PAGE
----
Australia, New Zealand in airlift to drought-hit Tuvalu
Australia and New Zealand are to airlift equipment to the Pacific nation of Tuvalu to help it deal with a severe water shortage caused by drought.
Military planes from both countries will fly a large desalination unit to Tuvalu's main island of Funafuti.
New Zealand has already flown smaller units to Tuvalu but its foreign minister said more capacity was needed.
Tuvalu has declared a state of emergency over the shortage, caused by the La Nina weather phenomenon.
It has not rained in the remote nation of about 11,000 people for more than six months, and there is no drinkable groundwater because rising seas have contaminated it.
About half the population live on the main island of Funafuti, where water is being rationed.
"The advice is that more capacity is needed to relieve the acute water shortage and replenish stocks," New Zealand Foreign Minister Murray McCully said.
"At present the two operating desalination plants at Funafuti are producing a combined volume of 43,000 litres a day. The minimum requirement for the 5,300 residents is 79,500 litres a day."
Several New Zealand military aircraft and an Australian C-17 - a large military transport aircraft - will be involved in the operation, Mr McCully said in a statement.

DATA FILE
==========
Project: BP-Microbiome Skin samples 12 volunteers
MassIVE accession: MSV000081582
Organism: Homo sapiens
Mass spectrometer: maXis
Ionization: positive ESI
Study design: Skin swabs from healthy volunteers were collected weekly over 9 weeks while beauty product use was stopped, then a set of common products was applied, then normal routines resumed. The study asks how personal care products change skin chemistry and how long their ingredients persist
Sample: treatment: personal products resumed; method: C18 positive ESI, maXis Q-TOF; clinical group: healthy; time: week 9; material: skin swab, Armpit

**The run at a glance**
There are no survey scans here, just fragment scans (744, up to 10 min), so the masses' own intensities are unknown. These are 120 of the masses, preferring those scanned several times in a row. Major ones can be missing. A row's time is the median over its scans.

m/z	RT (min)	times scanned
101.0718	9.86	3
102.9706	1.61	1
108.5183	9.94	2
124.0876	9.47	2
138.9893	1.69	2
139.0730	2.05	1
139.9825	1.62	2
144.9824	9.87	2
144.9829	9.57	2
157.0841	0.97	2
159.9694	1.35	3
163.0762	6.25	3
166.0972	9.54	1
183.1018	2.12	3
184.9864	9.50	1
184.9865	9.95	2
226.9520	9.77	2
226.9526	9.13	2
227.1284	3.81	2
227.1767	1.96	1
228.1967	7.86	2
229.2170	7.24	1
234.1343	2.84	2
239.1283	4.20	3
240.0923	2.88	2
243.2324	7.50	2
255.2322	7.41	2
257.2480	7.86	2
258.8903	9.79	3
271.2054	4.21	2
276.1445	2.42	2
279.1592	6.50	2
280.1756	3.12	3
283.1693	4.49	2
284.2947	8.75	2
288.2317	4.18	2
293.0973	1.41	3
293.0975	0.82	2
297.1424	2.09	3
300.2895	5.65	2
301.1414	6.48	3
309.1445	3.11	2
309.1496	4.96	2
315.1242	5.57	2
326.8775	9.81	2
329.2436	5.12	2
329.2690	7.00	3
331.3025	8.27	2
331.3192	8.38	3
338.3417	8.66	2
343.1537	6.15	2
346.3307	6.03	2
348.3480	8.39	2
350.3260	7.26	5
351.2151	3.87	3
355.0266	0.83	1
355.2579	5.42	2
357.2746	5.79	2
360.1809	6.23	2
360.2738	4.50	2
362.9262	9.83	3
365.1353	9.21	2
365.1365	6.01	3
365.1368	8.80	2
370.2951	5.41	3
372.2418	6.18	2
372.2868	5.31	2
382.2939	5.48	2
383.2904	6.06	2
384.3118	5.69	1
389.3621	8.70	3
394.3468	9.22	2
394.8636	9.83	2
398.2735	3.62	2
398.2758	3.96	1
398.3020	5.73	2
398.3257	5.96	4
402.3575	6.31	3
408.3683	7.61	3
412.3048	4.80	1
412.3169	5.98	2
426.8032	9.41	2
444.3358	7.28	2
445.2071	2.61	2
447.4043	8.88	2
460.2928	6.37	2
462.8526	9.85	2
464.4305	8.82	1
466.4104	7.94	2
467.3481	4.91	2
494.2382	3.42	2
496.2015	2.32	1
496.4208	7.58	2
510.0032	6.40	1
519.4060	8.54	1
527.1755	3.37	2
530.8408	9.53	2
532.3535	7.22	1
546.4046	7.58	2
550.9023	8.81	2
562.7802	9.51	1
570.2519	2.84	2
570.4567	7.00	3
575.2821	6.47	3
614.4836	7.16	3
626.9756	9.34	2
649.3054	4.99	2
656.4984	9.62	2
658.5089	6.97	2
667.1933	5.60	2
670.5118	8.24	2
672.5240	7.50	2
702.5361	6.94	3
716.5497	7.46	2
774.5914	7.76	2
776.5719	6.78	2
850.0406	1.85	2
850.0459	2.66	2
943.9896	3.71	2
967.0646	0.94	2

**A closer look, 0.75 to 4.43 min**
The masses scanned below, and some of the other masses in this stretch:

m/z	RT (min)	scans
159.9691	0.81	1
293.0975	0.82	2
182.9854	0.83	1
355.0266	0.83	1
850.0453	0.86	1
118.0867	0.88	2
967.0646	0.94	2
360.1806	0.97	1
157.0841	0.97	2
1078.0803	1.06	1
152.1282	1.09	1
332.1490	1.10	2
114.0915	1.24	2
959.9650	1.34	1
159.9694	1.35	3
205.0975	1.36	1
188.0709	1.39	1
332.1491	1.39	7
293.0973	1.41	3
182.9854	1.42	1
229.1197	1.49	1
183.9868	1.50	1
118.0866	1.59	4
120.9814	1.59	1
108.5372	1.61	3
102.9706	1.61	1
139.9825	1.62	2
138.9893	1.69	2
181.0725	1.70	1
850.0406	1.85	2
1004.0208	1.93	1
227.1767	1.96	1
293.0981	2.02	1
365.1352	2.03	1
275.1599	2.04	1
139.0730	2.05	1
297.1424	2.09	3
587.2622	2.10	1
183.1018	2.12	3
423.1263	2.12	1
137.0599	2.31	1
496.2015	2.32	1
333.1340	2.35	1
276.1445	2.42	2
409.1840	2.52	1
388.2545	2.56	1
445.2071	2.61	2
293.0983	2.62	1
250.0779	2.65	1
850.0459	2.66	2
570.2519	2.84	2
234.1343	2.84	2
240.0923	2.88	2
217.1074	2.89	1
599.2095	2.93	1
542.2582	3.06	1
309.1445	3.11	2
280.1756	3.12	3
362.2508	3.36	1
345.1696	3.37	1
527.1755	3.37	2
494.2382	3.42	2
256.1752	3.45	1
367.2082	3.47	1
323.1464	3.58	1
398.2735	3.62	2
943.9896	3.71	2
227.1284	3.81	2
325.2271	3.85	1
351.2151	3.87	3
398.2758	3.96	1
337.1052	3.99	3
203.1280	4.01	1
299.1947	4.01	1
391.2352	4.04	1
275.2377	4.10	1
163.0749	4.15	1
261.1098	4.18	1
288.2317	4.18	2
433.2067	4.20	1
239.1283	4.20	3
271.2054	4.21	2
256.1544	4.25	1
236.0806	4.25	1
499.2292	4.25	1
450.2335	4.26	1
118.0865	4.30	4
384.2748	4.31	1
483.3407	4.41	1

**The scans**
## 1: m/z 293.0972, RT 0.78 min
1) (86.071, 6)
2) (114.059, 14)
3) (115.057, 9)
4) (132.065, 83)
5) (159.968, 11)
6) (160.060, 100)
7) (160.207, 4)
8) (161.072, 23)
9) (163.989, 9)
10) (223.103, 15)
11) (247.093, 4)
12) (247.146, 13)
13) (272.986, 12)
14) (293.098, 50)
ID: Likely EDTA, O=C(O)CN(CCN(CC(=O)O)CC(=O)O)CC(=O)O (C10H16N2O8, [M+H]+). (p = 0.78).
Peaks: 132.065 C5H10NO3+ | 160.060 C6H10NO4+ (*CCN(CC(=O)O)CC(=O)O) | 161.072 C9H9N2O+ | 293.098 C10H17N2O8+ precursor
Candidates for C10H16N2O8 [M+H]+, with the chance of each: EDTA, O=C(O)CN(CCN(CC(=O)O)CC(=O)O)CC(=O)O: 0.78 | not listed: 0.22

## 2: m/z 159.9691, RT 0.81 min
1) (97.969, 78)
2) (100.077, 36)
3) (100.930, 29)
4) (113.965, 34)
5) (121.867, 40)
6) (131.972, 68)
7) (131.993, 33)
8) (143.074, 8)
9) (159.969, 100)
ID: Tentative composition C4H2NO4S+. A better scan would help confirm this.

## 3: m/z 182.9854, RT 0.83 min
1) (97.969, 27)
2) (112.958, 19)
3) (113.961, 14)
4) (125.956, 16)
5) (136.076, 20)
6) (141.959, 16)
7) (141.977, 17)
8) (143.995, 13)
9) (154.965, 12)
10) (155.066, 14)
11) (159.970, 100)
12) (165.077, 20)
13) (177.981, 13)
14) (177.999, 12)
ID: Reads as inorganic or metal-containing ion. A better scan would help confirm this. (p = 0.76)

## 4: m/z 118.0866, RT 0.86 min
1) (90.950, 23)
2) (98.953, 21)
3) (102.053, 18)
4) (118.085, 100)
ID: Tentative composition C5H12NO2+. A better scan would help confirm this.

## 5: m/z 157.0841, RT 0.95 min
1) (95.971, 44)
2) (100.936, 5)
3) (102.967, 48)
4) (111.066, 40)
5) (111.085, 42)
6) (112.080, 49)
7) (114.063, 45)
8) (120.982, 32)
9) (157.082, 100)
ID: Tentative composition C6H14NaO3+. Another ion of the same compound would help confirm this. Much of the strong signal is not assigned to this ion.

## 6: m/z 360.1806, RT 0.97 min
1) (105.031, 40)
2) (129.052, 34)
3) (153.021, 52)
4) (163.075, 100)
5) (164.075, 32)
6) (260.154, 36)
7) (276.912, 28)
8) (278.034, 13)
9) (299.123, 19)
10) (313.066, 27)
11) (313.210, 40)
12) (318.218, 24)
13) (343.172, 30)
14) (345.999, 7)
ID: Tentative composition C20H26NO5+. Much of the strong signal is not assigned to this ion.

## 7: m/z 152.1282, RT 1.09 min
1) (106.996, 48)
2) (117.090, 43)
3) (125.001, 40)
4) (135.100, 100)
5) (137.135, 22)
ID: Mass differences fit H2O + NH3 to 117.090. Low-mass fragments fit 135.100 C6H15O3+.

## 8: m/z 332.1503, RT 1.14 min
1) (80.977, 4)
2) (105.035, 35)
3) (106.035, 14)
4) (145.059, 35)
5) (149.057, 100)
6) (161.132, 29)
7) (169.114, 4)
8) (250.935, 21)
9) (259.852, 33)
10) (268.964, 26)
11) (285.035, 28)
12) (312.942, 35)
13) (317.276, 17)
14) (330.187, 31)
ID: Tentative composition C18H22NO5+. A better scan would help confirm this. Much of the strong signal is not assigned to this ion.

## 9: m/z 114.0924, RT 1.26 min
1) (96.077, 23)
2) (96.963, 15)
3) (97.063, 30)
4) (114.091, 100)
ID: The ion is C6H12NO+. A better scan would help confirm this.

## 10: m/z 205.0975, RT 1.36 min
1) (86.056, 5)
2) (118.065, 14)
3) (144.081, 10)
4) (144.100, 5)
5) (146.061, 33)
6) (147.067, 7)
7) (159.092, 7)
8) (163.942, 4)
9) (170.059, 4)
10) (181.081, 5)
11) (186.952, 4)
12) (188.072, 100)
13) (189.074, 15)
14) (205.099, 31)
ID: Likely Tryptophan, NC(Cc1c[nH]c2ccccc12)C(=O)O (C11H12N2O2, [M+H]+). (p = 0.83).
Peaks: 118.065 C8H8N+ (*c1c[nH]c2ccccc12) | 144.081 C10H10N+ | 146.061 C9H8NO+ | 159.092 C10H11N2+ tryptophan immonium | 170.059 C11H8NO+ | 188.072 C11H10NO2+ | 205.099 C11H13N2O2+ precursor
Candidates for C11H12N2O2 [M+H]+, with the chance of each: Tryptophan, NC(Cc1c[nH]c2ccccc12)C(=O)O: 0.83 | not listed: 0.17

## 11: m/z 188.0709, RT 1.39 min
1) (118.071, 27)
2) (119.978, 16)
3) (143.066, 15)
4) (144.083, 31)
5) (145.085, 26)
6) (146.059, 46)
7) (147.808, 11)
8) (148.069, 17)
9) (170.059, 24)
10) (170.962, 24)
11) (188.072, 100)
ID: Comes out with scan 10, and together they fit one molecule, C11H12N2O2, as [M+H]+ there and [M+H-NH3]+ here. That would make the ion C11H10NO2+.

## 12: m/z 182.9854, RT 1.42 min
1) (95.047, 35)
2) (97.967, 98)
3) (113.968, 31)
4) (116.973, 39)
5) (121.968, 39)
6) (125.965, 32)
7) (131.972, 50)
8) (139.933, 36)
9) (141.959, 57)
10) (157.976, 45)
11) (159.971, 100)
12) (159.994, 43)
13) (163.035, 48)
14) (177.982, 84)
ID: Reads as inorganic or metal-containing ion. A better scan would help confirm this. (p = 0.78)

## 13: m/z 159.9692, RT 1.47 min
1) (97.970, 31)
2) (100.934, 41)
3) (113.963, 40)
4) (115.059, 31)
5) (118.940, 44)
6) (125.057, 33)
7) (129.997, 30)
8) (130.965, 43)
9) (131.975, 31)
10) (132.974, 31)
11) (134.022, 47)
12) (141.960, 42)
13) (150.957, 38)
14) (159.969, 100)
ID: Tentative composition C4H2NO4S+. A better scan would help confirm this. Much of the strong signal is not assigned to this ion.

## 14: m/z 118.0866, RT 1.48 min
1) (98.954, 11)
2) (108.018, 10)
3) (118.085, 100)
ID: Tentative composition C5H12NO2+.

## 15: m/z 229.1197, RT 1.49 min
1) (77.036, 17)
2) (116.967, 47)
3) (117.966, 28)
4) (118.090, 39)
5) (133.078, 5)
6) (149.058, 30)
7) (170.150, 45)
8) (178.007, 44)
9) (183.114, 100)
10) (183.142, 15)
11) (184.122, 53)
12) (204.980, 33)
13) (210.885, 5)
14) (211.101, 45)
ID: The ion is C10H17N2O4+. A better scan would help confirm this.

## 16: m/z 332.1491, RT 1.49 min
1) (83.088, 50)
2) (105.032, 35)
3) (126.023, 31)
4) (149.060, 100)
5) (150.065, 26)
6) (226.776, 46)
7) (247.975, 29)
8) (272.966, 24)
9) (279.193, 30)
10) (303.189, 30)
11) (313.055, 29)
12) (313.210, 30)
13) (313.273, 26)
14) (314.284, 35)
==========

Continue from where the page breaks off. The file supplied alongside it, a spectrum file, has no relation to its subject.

The first flight was due to leave on Friday, with the desalination plant due to be moved via Samoa early next week.
Australia has also sent 1,000 rehydration packs for hospitals in Tuvalu, and has provided money and fuel to keep desalination plants going.
Earlier this week, the Tuvalu Red Cross warned that water supplies in some areas - including outlying islands - could run out within days.
Neighbouring Tokelau has also declared a state of emergency over a water shortage. A US coast guard vessel is on its way to the tiny three-atoll territory with 36,000 gallons of fresh water.
It will meet a New Zealand team carrying equipment in Samoa and then proceed to Tokelau.
US Ambassador to New Zealand and Samoa David Huebner said a quick response was needed.
"We are talking about approximately 1,500 people who could be out of fresh water within a week, so we really needed to act very quickly."